First, let’s start with a few things as background. Shortcuts are everywhere: magic underwear to help you lose weight, new apps on your phone to help you get pregnant via the Cloud… If a shortcut is something you feel you need, go for it. Just remember that snake oil was once a real thing that was sold – just because it’s for sale doesn’t mean it’s good, or even real. There are shortcuts, and there are ‘long cuts’, too. I can spend €400 on imported gold Corinthian-leather-lined audio cables, but it’s not likely to sound €400 better. And what comes out of my synth is still only as good as my ideas.
What I’ll describe here is certainly not a shortcut. One could argue that there are long cuts included here, and I’ll agree that the deluxe package I’ll describe is not a necessity. But I also feel strongly that shortcuts are a crime against music. Letting an algorithm alter your music is dangerous and self-defeating. Whatever you use to make it, music is made with human ears, to be enjoyed by other human ears, and sharing music with the public is about offering what you feel is the best you can give, not what’s “good enough”.
Skip over this if you’re familiar already, but I think it helps to outline some of the basics before going deeper. The mastering process has a lot of different kinks and quirks, but the constants are normally a first stage of EQ, then some form of compression including a finalising process of hard limiting or maximisation. Once tracks are mastered, those files destined for a vinyl pressing plant are prepared for cutting to a lacquer disc, from which the metal plating is made to stamp the black gold.
If it were as easy as slapping an EQ and a limiter on a piece of music, we would not need mastering engineers, but mastering is both a science and an art, equally important as mixing, and equally powerful with a skilled professional. I’ve learned a lot about mastering in the 10 years I’ve been making records, and I absolutely don’t believe I am as good as the people I pay to optimise and master my tracks. I also know how to cook, but I would never dream of selling that to the public.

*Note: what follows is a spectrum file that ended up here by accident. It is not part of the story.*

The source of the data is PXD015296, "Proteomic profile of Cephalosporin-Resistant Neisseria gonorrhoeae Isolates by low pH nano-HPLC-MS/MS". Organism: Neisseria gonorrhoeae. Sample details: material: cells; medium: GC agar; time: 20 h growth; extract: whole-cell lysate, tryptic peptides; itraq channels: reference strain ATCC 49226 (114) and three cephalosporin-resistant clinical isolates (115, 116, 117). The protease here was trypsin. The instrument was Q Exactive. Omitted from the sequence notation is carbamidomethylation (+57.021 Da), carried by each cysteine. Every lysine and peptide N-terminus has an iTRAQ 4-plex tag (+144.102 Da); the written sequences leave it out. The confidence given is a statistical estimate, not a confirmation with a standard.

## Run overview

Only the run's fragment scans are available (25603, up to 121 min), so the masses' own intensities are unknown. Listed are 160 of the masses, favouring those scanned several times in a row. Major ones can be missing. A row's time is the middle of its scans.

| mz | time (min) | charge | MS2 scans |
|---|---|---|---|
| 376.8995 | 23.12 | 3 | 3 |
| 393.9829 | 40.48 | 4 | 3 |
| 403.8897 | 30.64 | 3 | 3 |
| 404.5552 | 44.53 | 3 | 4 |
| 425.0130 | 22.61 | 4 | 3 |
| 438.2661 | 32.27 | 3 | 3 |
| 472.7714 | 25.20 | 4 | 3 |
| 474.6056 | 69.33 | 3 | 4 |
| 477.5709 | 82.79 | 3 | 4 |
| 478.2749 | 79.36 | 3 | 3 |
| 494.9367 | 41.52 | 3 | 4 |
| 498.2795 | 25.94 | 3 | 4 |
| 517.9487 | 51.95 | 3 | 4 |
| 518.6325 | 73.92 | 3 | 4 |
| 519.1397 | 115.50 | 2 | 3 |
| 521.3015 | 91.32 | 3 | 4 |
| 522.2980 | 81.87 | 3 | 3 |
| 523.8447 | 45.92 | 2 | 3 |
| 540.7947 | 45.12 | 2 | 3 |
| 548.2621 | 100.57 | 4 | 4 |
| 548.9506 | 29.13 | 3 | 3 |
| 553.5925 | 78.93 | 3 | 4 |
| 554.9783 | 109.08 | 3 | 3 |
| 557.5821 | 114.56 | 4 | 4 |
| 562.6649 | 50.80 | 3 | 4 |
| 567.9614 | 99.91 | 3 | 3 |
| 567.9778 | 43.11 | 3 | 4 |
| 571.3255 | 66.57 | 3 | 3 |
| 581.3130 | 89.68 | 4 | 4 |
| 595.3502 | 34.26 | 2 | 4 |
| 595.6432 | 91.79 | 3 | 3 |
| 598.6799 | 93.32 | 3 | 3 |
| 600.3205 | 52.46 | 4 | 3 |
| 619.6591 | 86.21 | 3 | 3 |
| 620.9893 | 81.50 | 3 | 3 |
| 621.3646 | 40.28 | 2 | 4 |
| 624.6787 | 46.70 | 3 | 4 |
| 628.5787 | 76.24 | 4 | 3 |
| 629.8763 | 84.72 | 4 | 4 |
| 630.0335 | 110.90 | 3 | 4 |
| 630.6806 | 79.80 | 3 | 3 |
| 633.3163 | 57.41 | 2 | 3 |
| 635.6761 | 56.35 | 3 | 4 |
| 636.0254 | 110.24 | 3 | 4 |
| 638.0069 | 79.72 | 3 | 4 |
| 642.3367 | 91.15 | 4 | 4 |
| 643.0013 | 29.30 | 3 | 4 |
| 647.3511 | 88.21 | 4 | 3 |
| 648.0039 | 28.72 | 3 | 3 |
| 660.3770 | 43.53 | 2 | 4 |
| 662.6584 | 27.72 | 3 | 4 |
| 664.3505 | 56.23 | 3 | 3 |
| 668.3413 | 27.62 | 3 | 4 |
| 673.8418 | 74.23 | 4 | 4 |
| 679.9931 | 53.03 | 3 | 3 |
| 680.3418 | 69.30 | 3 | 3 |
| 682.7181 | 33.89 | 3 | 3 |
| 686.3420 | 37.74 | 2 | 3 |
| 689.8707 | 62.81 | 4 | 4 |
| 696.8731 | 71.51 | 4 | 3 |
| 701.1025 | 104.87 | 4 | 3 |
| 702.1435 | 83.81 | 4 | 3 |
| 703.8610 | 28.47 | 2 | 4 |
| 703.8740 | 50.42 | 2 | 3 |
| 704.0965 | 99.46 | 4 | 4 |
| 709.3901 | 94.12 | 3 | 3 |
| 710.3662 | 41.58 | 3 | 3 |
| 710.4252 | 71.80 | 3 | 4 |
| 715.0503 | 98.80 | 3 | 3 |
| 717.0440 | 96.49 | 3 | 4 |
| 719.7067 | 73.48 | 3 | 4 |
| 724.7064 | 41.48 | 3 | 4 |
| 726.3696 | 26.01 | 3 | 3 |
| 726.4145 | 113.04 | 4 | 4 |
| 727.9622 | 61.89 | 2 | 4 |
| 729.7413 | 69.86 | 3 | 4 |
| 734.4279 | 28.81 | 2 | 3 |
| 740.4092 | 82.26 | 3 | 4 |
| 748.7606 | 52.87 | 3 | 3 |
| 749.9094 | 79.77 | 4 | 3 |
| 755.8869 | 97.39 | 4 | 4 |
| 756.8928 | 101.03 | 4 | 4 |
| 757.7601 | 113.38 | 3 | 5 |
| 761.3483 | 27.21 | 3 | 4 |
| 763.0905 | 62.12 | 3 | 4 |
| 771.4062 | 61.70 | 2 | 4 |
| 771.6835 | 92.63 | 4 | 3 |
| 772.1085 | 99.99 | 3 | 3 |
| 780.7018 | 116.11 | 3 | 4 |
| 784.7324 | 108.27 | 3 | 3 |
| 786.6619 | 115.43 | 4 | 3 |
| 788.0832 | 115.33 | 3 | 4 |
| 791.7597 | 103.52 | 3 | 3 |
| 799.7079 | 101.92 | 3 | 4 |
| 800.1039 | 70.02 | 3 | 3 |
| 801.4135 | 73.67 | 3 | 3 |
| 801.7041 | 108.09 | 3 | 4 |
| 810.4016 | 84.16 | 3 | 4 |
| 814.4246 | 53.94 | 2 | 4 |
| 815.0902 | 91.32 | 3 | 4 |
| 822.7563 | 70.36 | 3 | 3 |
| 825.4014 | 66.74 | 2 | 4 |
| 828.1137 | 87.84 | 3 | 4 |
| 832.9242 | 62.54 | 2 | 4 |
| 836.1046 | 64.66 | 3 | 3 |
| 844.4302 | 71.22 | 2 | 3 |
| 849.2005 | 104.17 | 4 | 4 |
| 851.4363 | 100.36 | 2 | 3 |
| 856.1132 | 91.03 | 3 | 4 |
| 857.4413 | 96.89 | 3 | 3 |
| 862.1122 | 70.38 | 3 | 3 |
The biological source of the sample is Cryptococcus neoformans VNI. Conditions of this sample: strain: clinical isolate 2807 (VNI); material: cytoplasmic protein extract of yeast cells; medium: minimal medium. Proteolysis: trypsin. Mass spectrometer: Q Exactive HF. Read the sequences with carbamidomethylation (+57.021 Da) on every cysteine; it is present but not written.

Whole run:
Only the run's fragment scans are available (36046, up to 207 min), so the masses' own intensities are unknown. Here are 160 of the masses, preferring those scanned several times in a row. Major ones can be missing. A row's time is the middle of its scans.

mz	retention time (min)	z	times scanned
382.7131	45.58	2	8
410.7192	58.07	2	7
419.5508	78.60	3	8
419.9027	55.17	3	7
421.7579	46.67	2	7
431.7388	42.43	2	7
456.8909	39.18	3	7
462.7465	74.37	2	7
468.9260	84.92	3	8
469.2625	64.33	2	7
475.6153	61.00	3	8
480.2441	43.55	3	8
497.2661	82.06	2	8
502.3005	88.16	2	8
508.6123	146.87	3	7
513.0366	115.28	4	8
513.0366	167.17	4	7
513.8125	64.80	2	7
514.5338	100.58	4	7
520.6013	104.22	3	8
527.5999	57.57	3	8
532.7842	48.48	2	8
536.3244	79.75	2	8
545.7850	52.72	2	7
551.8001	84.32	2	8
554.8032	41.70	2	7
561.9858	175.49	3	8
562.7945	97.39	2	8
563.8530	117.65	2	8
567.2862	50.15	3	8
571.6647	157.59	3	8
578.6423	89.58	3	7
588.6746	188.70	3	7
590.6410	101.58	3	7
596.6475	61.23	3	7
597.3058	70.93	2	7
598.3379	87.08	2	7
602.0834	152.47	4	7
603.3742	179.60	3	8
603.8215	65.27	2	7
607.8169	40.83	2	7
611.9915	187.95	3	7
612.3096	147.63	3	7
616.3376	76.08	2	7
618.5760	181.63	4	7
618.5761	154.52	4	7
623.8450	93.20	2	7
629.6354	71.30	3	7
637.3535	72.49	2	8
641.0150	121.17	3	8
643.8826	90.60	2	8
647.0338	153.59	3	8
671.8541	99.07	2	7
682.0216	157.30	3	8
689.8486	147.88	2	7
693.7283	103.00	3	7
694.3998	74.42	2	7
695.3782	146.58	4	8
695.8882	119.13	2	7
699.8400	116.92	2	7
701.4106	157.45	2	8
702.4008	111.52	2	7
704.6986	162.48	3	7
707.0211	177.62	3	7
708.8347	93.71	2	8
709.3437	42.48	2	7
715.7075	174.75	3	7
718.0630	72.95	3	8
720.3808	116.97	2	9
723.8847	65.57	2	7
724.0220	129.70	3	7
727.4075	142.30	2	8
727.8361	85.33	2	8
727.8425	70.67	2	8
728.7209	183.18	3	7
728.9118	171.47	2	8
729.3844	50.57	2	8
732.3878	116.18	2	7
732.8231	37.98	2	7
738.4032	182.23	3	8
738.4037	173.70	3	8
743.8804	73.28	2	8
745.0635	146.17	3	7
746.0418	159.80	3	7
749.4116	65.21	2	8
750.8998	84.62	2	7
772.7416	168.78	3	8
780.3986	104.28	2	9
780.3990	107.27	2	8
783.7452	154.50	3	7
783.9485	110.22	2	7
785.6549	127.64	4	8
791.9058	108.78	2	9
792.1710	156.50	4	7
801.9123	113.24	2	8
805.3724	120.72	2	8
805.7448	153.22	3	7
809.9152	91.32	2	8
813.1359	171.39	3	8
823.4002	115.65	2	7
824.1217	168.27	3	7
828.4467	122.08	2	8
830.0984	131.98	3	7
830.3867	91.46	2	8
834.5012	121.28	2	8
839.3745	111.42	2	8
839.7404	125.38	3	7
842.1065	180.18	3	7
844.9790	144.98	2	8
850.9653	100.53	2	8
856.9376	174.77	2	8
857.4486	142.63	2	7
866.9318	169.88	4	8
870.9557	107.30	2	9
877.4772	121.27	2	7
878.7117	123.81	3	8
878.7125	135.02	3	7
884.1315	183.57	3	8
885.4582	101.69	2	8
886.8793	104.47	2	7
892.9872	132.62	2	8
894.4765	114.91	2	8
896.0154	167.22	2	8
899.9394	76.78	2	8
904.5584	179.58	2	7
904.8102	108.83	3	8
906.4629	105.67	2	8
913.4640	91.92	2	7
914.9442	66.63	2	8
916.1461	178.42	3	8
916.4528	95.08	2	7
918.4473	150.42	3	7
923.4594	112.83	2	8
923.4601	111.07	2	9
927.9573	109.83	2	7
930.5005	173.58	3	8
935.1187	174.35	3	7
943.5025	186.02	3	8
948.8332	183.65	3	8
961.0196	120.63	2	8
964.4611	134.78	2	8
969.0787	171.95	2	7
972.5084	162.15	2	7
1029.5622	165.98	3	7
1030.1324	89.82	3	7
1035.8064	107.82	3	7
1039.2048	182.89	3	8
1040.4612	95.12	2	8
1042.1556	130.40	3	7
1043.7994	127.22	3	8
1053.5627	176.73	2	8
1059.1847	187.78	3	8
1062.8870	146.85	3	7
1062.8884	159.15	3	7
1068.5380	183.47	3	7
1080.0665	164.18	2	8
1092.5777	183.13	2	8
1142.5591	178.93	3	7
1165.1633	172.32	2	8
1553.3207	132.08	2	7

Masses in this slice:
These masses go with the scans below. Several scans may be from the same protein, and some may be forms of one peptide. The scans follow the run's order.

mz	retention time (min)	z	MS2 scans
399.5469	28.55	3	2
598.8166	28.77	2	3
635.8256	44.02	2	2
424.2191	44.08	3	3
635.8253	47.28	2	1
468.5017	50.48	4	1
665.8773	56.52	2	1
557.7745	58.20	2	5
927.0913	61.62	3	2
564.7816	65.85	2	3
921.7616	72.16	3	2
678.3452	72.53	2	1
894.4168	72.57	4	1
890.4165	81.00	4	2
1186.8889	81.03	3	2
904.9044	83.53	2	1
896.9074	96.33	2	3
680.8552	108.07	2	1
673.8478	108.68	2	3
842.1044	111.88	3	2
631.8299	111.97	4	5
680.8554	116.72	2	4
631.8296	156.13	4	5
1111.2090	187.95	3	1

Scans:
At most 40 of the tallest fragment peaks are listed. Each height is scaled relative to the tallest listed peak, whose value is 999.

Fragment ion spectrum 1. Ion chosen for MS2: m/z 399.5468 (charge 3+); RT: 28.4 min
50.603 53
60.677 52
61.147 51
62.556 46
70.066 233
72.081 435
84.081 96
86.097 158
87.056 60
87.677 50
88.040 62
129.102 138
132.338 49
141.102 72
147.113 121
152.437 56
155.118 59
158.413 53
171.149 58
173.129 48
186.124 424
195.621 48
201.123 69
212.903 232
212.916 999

RME interfaces, Crane Song HEDD, Manley Backbone, Prism Sound MEA-2
When I’ve got a release that’s ready to go to mastering, I prepare digital files for the engineers. I prefer to use 24-bit, 44.1 kHz files, as there is significantly more headroom available in 24-bit than 16-bit, and as you’ll see here, headroom is the main play in the loudness game: use it up too early and you’ll lose the game before you hit the field. With that in mind, I do not use any compression on the master bus of my mixdown. This is important, because a compressed file can not be processed any further. When there is zero headroom to use, you have eliminated all your options, and the mastering engineer can not help you. Short answer: send 24-bit, uncompressed files, peaking somewhere between -6 and -3 dB.
I prefer to mix my music via an analogue mixing unit, because the additional gain-staging, as well as the extra per-channel headroom, is an advantage. It’s not necessary, but I find it gives me a few extra bits of fuel to hand the mastering engineers.
Gyraf Audio Gyratec XIV and Gyratec X, Pendulum Audio PL-2
We’re going to turn now to the expert here: Tim Xavier of Manmade Mastering. He mastered the very first records I ever made, and nearly every one since when I’ve had a choice (listen to his tracks – he’s also a great techno producer). Tim has a phenomenal mastering studio in Berlin with his partner Mike, and they have a fleet of gorgeous analogue EQs, compressors as well as high-end A/D-D/A converters and their record lathe.
Tim takes my 24-bit premaster with plenty of headroom, and sends it through the converters to an analogue EQ, cleaning out any resonance, imbalances, or frequencies outside the spectrum which can translate onto vinyl. Sounds above 20 kHz or below 25 Hz will not function on a turntable, and could damage the cutting needle on the lathe. Tim and his partner Mike have mastered thousands of tracks, so their ears are extremely well tuned to hear the small differences in frequency balance to make sure a track has enough in one band, not too much in another, and the relationship of all the frequencies together.
From the EQ, the analogue signal is sent to a compressor, softening peaks and gradually raising the overall signal while adding the ‘glue’ that drives so many people to seek analogue compressors.